• Moral elitism[4] – the perception of the moral superiority of the self and the immorality of the other side, at both individual and group levels. At an individual level this tends to involve a "black and white" view of morality and the actions of individuals. The individual denies their own aggressiveness and sees the self as weak and persecuted by the morally impure, while the other person is seen as threatening, persecuting and immoral, preserving the image of a morally pure self. At a collective level, moral elitism means that groups emphasize the harm inflicted on them, while also seeing themselves as morally superior. This also means that individuals see their own violence as justified and moral, while the outgroup's violence is unjustified and morally wrong.
  • Lack of empathy – because individuals are concerned with their own suffering, they tend to be unwilling to divert interest to the suffering of others. They will either ignore the suffering others or act more selfishly. At the collective level, groups preoccupied with their own victimhood are unwilling to see the outgroup's perspective and show less empathy to their adversaries, while being less likely to accept responsibility for harms they commit. This results in the group being collectively egoistic.[4]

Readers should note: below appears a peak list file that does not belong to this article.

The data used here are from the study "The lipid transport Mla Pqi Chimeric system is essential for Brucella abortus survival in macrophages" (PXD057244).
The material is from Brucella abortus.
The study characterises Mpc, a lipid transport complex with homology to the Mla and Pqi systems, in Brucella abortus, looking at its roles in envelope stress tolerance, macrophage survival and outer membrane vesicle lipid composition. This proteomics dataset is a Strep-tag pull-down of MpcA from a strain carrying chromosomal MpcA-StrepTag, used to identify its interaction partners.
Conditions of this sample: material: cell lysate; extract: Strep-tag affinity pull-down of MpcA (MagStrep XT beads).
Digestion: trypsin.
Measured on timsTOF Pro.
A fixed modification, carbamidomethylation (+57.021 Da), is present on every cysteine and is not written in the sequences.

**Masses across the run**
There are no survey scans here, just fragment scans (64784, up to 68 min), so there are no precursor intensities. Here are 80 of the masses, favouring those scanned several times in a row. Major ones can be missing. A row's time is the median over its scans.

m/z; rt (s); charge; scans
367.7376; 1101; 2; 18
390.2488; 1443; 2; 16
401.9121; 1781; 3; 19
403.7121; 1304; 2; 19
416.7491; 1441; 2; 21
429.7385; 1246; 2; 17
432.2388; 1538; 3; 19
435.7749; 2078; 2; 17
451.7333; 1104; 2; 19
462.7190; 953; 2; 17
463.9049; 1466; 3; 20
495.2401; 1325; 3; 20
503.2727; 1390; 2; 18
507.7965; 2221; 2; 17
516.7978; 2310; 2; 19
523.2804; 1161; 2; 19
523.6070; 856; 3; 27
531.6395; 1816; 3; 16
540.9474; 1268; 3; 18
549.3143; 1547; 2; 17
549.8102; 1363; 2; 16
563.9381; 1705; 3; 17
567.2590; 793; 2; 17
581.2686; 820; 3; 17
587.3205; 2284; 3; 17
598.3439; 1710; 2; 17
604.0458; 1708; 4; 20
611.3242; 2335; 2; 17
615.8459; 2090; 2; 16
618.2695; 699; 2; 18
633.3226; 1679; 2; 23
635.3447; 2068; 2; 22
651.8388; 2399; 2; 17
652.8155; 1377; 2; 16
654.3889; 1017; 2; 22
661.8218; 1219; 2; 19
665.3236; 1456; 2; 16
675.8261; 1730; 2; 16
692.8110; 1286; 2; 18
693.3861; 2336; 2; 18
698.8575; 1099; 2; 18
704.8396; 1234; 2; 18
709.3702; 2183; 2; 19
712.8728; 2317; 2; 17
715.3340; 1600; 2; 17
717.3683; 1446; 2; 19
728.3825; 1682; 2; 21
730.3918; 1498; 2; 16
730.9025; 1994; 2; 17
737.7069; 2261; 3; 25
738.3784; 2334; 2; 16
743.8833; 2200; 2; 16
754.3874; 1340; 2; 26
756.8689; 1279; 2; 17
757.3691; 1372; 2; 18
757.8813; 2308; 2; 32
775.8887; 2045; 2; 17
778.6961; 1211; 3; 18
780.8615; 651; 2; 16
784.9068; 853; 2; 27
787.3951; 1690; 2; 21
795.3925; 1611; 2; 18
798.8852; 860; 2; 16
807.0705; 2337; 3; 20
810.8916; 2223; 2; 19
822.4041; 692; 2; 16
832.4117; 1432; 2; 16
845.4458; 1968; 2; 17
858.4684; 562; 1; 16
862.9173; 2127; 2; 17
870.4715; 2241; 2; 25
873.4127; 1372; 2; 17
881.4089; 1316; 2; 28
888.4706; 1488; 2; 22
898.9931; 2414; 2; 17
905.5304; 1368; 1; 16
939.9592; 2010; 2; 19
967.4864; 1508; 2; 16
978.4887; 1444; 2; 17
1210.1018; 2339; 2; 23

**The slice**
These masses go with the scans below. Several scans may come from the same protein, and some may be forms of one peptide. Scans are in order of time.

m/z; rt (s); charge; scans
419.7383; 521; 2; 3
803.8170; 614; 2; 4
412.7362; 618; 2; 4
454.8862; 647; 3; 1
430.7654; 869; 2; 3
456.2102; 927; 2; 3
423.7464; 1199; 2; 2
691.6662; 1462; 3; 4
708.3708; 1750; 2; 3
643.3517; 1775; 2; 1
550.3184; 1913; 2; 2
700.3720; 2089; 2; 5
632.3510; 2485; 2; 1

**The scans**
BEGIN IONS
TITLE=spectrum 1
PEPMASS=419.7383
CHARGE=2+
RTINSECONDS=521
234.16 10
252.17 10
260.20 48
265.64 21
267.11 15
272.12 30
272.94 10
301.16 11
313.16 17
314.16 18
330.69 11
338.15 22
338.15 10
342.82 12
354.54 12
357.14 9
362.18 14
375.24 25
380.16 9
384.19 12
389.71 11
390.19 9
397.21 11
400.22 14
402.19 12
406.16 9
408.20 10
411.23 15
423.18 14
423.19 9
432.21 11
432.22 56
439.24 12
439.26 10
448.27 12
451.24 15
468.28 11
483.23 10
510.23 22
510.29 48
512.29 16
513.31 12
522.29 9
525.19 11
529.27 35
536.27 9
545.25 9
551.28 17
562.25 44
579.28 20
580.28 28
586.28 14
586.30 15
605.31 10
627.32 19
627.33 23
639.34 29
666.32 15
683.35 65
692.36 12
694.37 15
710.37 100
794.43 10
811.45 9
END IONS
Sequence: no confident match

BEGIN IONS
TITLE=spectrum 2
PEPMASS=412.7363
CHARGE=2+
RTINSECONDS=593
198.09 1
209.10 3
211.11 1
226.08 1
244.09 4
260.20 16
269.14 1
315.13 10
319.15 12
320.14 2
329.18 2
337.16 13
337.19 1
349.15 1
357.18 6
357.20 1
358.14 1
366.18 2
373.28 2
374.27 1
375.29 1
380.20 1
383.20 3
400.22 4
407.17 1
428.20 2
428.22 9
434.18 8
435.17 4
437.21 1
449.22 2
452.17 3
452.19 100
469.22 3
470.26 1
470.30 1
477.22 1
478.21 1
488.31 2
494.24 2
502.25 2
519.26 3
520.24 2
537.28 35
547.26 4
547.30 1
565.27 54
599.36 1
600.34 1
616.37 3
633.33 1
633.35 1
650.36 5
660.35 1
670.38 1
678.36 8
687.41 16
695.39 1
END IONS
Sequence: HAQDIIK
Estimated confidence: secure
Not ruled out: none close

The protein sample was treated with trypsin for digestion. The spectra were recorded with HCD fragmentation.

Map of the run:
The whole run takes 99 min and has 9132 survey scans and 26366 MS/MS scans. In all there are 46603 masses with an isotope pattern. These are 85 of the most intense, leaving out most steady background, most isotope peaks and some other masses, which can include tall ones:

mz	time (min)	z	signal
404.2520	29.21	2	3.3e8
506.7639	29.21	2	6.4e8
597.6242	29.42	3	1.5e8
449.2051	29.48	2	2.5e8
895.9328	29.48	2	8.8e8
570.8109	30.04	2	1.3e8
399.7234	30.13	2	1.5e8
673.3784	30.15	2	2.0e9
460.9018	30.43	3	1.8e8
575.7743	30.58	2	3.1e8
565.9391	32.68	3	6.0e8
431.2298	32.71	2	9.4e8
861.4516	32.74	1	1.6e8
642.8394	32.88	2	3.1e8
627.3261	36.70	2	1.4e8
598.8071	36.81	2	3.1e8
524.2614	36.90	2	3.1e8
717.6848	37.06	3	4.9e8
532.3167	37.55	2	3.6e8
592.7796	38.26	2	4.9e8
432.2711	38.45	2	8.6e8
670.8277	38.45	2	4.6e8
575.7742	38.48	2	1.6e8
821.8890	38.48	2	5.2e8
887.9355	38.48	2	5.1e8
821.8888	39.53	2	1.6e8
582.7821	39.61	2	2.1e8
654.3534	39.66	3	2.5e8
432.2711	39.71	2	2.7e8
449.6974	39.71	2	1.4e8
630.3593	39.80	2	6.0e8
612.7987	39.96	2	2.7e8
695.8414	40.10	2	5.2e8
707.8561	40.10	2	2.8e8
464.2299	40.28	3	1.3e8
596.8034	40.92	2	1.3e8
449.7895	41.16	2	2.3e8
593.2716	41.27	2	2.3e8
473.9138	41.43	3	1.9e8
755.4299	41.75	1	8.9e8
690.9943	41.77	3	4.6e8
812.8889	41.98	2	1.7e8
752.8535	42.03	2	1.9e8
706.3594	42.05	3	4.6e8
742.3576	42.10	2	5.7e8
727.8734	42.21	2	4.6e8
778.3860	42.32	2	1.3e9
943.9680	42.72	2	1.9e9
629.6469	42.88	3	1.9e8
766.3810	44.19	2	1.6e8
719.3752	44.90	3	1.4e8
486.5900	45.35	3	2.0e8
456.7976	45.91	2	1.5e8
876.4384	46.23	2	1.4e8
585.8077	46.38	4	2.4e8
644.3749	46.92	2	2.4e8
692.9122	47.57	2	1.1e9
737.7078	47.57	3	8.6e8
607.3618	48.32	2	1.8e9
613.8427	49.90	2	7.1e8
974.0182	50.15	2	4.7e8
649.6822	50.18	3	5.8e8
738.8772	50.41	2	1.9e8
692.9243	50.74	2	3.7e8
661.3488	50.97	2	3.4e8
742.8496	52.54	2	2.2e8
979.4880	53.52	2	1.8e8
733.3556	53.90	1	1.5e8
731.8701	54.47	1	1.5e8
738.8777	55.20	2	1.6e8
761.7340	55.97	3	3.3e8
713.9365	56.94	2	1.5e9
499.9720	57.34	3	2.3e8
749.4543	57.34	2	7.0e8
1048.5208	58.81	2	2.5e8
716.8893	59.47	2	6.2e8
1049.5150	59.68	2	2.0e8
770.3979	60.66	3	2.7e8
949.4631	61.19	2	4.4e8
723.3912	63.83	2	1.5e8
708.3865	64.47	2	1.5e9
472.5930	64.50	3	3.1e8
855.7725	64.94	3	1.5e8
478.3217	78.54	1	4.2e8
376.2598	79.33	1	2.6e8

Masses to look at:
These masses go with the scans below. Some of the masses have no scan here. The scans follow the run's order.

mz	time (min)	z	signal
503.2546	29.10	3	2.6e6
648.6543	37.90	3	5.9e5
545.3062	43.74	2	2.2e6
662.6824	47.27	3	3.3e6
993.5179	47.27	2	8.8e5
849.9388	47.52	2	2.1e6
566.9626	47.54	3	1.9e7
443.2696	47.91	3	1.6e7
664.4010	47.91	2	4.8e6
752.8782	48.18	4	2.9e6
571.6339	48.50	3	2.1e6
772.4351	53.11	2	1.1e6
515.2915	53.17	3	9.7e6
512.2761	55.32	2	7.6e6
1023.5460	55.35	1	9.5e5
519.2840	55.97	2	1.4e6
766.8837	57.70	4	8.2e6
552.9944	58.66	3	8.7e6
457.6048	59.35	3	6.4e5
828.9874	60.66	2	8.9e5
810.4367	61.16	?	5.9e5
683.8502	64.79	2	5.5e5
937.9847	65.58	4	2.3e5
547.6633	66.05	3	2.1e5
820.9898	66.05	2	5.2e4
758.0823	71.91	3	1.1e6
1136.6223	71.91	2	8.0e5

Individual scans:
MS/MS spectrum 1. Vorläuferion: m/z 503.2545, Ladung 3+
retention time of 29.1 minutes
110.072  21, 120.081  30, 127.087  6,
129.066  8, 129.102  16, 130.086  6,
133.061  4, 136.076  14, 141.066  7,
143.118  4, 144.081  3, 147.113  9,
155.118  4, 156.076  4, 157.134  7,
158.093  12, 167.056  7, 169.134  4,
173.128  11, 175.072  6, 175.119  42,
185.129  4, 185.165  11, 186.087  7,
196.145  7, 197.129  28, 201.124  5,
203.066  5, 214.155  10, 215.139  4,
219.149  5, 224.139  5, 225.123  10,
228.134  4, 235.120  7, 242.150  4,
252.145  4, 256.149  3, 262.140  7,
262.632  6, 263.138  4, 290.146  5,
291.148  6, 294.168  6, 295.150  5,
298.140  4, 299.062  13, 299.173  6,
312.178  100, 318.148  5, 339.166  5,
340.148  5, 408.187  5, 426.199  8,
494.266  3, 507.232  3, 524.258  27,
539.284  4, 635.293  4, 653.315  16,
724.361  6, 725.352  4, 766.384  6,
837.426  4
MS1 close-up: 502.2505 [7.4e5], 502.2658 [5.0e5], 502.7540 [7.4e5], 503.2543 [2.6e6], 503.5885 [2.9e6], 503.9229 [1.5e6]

• Rumination – victims tend to focus attention on their distress and its causes and consequences rather than solutions. This causes aggression in response to insults or threats and decreases a desire for forgiveness by including a desire for revenge against the perpetrator. Similar dynamics play out at the collective level.[4]

Victims of abuse and manipulation[edit]

Victims of abuse and manipulation are often trapped in a self-image of victimization. The psychological profile of victimization includes a variety of feelings and emotions, such as pervasive sense of helplessness, passivity, loss of control, pessimism, negative thinking, strong feelings of guilt, shame, self-blame, and depression.[17] This way of thinking can lead one to hopelessness and despair.[18] The victim role can be reinforced by individuals viewing themselves as having had the same agency at the time they were victimized as they have in the present.[19]: 240 

It is common for a therapist to take a long period of time to build a trusting relationship with a victim. Oftentimes, victims will develop a distrust of authority figures, along with the expectation of being hurt or exploited.[19]

Sexual abuse and victim mentality appear to have strong connections. Regardless of gender, all age groups forced to participate in and perform non-consensual sexual acts are more likely to develop feelings of self-recrimination, guilt, and self-blame for acts that they were forced to perform.[20] Sexual abuse may also manifest in other ways such as petting, lewd verbal suggestions and communication, and exposure of one's body for sexual pleasure.